Bonhôte and Ettedgui stress that he came of age at Central Saint Martins, catching the attention of soon-to-be mentor Isabella Blow, who was struck by the emotional quality of his work. By combining cheaply shot home videos of the designer goofing off in the studio with archive of his shows and talking head interviews with some of his closest colleagues (though not all – fashion heads will surely spot the omissions), the film-makers capture the impact he had on the people around him.

However, this is also a film about McQueen the Londoner, surviving on unemployment benefit while he established himself and coming up in the 90s among controversial celebrity artists like Tracey Emin and Damien Hirst. Much of the film’s context is cocaine and overwork, liposuction and New Labour – a cocktail of unhappiness that drove McQueen to suicide in 2010.


Serigo Leone
1,237 Views · 8 months ago

⁣Moment of Contact is an exploration of extraterrestrial encounters, this one centered on a series of events in 1996 when citizens of Varginha, Brazil, reported seeing one or more strange creatures and a UFO crash. A number of locals, including a group of girls ranging in age from 14-21, had a close encounter with a being described as about 4 feet tall, with brown oily skin, a large head and huge red eyes.

The town of Varginha was cordoned off by military and emergency response teams and two creatures were captured. Local military policeman Marco Cherese died under mysterious circumstances after allegedly handling one of the creatures.

Fox’s documentary features interviews with key eyewitnesses, experts and officials including nuclear physicist and professional ufologist Stanton Friedman, Brazilian Air Force General Jose Carlos Pereira, and Brazilian ufologist Ademar Jose Gevaerd.

Serigo Leone
18,799 Views · 8 months ago

⁣Nikola Tesla did countless mysterious experiments, but he was a whole other mystery on his own. Almost all genius minds have a certain obsession. Nikola Tesla had a pretty big one!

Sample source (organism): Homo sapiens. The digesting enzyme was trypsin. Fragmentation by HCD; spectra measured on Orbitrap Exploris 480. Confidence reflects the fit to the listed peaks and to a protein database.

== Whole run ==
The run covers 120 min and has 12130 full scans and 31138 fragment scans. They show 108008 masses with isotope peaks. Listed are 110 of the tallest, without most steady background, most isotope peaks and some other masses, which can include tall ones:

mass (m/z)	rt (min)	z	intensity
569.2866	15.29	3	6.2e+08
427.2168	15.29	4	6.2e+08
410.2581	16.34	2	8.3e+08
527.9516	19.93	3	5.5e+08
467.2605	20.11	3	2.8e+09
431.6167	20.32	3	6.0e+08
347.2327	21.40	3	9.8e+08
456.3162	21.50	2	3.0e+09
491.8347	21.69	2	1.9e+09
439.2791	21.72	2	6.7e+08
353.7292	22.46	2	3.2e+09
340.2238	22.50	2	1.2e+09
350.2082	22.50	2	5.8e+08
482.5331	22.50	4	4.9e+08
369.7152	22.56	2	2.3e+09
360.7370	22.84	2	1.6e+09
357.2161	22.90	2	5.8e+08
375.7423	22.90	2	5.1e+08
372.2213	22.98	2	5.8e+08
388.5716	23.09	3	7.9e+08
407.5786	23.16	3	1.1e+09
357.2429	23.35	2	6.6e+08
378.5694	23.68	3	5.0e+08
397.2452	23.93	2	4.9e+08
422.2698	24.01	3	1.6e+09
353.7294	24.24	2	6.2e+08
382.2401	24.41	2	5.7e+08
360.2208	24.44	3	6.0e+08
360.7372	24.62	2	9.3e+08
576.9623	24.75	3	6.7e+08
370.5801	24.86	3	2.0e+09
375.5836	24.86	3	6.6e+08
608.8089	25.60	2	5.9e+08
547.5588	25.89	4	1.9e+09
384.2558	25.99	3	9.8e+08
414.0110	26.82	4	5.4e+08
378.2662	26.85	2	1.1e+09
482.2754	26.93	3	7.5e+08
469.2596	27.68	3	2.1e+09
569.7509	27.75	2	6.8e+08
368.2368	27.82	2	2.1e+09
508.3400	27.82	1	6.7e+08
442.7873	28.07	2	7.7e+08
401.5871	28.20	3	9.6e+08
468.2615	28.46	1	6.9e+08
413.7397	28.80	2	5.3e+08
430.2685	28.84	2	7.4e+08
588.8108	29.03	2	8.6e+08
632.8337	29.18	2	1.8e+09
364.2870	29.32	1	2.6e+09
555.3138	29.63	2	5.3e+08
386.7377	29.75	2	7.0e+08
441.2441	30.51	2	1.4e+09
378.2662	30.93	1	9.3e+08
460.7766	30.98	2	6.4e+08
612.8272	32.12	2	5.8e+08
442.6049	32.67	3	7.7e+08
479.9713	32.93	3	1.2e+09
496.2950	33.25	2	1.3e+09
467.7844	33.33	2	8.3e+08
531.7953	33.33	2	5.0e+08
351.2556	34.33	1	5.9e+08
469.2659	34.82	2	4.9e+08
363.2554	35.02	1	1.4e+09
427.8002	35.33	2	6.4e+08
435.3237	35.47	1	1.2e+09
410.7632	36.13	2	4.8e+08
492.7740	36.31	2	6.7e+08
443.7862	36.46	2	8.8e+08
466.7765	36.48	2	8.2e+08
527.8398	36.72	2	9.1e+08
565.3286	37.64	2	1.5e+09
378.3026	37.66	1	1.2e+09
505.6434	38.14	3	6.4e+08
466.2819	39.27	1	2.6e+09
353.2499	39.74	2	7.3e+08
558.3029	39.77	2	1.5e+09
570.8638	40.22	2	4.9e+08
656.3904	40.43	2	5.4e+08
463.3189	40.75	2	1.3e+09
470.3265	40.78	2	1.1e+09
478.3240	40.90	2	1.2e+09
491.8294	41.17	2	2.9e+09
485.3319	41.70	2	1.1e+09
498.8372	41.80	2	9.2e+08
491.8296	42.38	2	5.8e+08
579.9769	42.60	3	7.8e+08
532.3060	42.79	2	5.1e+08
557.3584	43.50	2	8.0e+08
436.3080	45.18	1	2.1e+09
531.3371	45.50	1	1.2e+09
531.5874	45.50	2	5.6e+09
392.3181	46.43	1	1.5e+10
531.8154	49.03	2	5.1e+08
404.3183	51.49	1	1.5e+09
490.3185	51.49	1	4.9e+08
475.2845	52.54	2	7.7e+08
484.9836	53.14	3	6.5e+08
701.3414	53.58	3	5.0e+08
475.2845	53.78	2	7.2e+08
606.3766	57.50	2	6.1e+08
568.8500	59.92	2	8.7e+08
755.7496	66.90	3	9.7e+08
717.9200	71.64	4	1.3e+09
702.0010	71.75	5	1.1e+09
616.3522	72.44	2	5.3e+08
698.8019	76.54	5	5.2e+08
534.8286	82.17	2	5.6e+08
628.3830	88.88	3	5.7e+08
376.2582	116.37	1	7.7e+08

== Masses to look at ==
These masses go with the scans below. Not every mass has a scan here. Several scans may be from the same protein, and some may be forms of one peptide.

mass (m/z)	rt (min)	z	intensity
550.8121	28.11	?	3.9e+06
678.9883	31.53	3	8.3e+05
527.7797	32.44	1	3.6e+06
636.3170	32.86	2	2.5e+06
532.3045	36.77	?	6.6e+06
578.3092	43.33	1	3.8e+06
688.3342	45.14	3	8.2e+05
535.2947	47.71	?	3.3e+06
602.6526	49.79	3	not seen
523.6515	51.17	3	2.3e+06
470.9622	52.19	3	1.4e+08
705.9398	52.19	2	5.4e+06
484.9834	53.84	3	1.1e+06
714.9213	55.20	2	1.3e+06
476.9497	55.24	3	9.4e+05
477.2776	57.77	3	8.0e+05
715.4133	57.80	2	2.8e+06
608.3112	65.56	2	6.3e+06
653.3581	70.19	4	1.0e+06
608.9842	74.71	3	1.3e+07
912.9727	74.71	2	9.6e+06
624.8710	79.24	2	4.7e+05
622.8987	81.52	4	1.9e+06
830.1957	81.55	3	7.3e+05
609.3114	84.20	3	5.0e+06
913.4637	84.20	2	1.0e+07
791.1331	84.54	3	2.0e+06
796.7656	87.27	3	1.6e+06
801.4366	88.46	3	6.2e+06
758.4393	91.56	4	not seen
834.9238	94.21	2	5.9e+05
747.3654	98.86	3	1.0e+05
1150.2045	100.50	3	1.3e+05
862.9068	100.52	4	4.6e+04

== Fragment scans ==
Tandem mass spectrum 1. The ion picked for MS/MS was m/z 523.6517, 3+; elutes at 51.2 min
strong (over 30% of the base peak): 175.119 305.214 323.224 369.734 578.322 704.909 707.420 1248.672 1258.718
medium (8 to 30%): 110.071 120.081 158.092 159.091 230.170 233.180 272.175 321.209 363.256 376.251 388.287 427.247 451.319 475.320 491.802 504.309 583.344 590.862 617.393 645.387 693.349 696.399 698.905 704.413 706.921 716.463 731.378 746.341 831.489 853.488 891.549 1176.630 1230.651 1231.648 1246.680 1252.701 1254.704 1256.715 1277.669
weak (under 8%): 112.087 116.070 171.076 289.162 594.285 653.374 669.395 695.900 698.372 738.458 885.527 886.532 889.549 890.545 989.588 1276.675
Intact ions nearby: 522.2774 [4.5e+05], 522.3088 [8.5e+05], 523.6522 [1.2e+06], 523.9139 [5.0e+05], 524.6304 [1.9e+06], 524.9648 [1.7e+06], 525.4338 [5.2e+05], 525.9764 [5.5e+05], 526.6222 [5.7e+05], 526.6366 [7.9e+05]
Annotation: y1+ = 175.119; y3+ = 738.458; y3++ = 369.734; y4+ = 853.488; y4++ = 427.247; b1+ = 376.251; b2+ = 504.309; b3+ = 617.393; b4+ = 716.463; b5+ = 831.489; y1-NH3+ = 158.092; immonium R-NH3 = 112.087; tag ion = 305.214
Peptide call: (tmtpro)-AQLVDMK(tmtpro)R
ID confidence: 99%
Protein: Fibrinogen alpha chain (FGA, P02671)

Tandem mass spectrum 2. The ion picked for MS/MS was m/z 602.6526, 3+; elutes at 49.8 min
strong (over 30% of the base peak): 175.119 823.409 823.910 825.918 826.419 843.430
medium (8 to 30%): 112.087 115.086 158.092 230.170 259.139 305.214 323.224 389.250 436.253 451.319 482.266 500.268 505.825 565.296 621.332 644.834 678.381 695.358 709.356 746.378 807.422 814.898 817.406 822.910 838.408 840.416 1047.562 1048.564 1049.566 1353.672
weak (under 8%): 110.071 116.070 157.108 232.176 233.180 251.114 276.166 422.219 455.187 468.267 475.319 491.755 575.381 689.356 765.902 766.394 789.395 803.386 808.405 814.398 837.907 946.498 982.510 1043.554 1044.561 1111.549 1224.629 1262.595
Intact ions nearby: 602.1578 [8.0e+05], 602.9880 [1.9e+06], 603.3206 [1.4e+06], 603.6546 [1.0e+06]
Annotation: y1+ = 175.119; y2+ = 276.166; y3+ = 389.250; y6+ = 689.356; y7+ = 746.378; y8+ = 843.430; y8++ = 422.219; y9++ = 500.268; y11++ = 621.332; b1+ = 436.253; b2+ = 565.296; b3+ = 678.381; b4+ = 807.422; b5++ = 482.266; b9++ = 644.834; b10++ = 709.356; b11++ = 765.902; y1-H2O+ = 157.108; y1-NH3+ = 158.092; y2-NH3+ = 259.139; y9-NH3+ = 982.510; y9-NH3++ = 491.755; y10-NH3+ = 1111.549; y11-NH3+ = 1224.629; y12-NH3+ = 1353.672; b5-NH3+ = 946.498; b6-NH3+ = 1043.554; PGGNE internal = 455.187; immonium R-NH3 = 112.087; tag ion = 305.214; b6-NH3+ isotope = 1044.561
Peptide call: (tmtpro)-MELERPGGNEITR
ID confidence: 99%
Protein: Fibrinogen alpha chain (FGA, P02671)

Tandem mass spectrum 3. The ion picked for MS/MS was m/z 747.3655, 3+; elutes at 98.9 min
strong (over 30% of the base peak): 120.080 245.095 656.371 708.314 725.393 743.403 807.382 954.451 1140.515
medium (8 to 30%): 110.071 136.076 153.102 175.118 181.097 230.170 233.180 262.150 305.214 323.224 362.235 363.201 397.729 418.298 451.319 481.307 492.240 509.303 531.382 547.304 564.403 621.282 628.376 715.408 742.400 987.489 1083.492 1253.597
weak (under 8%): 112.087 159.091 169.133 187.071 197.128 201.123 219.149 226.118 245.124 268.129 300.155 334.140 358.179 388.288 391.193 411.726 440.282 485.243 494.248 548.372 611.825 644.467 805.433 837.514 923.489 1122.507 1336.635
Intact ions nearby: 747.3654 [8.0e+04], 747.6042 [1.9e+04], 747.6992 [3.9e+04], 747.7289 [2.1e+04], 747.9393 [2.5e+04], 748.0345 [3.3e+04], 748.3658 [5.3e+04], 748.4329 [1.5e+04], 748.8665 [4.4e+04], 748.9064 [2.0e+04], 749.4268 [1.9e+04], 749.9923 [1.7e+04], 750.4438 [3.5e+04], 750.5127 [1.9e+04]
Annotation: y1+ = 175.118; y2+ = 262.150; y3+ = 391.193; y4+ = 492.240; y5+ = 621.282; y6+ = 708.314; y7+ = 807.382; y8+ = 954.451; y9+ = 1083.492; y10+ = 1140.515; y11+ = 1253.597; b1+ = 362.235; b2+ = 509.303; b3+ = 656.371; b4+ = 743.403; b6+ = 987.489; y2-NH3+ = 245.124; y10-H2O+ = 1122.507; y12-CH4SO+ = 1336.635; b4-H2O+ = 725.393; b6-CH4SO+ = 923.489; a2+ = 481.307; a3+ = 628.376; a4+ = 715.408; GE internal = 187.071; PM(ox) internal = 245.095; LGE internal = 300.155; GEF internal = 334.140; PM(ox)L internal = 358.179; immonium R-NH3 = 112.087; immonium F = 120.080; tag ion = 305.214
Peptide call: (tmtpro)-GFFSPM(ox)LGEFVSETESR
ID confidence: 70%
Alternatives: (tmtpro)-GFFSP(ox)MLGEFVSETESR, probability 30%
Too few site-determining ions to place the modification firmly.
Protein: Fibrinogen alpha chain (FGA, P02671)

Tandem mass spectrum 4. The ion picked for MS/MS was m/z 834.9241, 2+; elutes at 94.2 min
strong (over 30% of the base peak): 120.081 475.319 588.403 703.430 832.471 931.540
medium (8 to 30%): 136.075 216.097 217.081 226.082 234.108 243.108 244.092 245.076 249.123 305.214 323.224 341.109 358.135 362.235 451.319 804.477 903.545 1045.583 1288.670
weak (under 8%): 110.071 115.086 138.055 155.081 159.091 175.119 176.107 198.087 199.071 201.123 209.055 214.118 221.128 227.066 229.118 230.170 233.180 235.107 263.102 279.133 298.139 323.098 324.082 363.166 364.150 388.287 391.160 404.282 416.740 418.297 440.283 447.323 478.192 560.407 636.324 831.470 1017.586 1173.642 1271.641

He was walking around a block repeatedly for three times before entering a building, he would clean his plates with 18 napkins, he lived in hotel rooms only with a number devisable by 3. He would make calculations about things in his immediate environment to make sure the result is devisable by 3 and base his choices upon the results. He would do everything in sets of 3.
Some say he had OCD, some say he was very superstitious.
However, the truth is a lot deeper.

“If you knew the magnificence of the three, six and nine, you would have a key to the universe.” – Nikola Tesla


Serigo Leone
347 Views · 8 months ago

⁣One of the most important videos I’ve done to date… watch until the end and comment your thoughts below 👇
Elizabeth April is a Universal Source Channeller, she was given the message at 16 not to do any external research*. Everything you listen to in her videos is channeled through conscious meditation.
Clairvoyant, truth seeker, intuitive psychic, and best-selling author ELIZABETH APRIL (also known as EA), is here on a mission to help humanity awaken.

EA has been featured on Vice, Bustle, Discovery, and Gaia TV to name a few, and has spoken at world-renown conferences across North America.
Most recently, EA was a featured expert on Unidentified with Demi Lovato (NBC’s Peacock TV). Elizabeth April is on a mission to help shift the world, the only question remaining is, are you ready to join her on this journey?


Serigo Leone
1,236 Views · 8 months ago

⁣Tommy Edison talks about independent journalist and filmmaker Millie Weaver’s arrest on Friday as she tried to release her highly anticipated and controversial documentary, Shadow Gate. The Tommy Edison Experience Podcast is available on YouTube, Apple/iTunes, Google Podcasts, Spotify, iHeartRadio, Pandora,, Tune In, Stitcher, RadioPublic, Deezer, Overcast, Breaker, Castbox, Castro, Pocket Casts, Blubrry, PodBean, PlayerFM, and more.

⁣Millie Weaver, a correspondent for Infowars, posted on her website on Aug. 3 that "ShadowGate" was coming soon.
Billed as perhaps the "biggest whistleblowing event ever," the promised exposé, nearly an hour-and-a-half long, started spreading on social media about two weeks later.